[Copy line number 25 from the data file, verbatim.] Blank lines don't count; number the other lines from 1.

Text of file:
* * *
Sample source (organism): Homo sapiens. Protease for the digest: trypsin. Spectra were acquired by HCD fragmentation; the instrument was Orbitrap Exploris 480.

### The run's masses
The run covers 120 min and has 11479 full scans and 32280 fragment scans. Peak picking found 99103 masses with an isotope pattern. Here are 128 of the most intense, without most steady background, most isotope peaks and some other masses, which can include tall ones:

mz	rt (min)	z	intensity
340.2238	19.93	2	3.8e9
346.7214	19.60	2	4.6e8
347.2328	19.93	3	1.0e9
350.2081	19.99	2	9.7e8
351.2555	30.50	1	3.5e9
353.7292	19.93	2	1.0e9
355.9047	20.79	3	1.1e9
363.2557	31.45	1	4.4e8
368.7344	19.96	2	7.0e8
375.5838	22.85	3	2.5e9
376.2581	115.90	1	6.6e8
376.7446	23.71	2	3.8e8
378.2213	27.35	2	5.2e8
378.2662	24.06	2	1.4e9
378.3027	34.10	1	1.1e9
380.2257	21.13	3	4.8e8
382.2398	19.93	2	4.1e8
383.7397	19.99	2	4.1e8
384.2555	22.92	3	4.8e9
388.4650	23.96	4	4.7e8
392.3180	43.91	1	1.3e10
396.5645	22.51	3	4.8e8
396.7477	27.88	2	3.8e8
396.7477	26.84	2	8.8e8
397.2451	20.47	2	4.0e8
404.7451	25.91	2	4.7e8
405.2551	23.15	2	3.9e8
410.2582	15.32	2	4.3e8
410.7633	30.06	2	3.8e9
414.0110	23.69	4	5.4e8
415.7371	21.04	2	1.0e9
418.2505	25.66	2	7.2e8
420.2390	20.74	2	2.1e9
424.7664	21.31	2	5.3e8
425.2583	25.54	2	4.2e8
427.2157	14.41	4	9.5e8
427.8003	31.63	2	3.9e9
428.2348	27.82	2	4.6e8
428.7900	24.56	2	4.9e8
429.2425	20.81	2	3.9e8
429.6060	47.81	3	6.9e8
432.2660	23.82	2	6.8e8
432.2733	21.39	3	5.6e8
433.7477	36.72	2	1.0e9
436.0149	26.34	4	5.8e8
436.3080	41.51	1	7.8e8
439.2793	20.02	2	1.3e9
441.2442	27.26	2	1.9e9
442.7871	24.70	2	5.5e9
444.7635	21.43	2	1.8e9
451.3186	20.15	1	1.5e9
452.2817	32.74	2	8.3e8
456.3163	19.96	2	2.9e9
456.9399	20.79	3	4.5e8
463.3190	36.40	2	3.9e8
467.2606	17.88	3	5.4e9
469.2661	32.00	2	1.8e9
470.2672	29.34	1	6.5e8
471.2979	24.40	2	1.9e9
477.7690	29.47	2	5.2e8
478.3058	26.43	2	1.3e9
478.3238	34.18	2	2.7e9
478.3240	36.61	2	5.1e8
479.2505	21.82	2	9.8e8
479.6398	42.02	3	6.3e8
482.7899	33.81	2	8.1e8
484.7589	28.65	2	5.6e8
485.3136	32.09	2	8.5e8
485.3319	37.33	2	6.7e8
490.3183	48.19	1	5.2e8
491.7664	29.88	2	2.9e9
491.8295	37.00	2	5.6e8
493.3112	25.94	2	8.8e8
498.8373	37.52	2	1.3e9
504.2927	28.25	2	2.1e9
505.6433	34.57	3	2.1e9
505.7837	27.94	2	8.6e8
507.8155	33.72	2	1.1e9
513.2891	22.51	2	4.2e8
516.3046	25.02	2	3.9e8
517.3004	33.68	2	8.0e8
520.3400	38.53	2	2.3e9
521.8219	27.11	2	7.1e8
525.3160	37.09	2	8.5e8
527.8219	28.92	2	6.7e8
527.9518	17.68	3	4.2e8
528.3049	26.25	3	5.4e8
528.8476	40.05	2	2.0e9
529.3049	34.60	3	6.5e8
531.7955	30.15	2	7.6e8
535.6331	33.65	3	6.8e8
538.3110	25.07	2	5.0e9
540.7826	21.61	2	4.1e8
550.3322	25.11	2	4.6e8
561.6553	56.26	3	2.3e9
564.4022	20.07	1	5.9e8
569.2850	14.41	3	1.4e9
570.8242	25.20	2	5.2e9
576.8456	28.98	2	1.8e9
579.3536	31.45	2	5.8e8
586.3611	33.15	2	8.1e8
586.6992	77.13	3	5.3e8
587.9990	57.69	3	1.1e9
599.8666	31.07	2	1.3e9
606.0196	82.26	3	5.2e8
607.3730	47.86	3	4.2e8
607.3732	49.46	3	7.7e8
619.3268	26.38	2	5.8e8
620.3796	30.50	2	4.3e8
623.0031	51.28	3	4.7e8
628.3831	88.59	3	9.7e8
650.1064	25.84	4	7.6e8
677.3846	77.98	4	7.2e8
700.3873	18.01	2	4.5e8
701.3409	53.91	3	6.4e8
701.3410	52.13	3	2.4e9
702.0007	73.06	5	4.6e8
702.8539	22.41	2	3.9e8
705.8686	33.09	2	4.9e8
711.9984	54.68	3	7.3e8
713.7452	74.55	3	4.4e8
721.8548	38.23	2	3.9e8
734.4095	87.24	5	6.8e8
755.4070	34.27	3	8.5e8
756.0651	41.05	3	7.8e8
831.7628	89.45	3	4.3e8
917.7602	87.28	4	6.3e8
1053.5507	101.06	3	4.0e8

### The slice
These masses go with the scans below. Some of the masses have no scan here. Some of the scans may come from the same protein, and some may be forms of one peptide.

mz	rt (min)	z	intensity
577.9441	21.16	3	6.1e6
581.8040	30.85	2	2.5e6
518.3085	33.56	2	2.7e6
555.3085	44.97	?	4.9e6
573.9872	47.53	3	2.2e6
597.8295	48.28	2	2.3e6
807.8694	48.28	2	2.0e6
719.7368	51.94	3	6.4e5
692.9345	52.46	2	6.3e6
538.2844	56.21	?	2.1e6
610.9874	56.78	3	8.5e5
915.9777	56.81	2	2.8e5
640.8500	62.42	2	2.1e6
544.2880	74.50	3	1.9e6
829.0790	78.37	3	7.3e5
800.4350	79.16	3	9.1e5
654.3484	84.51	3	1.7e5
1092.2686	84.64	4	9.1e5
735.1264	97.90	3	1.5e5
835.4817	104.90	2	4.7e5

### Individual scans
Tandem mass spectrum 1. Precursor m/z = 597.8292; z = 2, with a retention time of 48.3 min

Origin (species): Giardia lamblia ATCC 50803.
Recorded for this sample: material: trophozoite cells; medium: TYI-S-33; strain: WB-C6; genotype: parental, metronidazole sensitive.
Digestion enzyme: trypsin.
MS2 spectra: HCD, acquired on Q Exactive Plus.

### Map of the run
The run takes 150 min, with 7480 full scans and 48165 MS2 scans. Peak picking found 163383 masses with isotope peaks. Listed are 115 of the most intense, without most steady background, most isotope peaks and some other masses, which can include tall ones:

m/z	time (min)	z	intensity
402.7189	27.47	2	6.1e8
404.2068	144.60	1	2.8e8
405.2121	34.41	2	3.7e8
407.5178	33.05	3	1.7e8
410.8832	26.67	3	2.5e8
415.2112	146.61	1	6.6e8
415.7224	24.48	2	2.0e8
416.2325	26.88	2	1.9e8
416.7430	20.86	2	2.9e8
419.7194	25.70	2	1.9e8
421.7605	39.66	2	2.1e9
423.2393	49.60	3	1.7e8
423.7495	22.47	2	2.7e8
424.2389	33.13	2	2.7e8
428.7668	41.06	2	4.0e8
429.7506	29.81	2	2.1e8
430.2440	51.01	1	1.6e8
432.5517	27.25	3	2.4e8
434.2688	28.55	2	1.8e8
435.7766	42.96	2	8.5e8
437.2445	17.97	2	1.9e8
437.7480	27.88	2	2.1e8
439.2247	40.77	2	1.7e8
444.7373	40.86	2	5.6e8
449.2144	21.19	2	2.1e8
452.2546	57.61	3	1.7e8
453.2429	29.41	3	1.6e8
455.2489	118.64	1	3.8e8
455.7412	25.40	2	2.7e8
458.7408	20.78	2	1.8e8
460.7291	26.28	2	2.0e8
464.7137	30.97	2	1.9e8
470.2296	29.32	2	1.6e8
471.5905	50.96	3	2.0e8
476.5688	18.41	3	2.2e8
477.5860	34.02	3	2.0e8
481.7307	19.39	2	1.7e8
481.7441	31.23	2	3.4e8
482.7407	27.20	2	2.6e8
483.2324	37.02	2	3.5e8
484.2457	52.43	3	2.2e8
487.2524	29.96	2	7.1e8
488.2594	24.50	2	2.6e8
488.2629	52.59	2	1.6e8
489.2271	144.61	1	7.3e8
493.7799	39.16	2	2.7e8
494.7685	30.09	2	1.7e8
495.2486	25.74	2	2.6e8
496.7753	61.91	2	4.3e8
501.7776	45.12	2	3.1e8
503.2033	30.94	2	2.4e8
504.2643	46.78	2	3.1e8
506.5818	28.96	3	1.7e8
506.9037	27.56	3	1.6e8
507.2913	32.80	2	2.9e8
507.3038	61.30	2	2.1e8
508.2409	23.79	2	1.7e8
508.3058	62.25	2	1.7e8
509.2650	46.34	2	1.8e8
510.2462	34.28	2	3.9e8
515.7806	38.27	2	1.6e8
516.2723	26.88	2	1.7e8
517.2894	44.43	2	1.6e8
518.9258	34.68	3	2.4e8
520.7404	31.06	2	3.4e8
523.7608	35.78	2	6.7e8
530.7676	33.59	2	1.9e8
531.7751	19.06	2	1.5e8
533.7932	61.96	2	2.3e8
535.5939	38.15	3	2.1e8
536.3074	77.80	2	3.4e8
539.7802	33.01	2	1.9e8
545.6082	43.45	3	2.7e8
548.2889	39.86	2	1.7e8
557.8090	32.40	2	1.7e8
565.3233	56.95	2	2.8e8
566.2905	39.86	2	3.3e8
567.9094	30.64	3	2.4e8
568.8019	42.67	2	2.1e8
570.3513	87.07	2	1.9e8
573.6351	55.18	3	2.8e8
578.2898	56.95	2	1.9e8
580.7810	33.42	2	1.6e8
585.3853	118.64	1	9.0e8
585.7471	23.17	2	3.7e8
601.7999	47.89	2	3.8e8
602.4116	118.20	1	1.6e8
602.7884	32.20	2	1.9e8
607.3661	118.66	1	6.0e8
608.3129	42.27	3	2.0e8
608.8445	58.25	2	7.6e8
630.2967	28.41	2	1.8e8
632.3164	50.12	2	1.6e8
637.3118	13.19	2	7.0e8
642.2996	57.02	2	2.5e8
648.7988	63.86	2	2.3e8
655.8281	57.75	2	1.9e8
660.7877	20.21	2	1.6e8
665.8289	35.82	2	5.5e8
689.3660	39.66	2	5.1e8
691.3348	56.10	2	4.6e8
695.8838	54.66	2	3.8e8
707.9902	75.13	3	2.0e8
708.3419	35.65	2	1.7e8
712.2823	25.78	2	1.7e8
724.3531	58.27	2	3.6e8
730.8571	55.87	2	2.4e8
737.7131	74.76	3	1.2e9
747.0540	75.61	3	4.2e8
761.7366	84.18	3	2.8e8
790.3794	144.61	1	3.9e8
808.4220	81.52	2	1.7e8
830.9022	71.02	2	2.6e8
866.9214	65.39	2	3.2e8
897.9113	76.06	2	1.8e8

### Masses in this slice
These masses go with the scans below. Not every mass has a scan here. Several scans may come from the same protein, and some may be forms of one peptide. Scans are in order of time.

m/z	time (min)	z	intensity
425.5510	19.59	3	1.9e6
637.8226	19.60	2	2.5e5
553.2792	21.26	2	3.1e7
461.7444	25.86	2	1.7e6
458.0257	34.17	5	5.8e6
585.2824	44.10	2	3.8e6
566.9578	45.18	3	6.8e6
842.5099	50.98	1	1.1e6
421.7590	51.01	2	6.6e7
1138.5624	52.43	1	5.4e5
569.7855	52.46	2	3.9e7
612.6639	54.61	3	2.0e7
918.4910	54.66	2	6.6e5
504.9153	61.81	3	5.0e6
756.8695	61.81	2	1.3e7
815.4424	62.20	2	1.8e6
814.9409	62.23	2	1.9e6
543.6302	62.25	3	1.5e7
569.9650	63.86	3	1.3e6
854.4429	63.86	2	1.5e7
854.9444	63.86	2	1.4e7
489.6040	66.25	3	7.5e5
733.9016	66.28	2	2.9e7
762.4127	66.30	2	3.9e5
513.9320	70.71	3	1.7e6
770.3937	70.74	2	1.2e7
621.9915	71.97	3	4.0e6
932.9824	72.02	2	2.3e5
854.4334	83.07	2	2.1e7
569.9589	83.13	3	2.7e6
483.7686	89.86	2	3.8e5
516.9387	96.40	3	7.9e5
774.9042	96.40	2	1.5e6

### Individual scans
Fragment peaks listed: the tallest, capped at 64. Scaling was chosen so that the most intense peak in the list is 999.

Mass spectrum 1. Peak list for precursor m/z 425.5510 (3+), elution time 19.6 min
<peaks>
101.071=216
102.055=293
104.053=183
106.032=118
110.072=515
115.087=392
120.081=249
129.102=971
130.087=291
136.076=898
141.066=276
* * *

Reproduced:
392.3180	43.91	1	1.3e10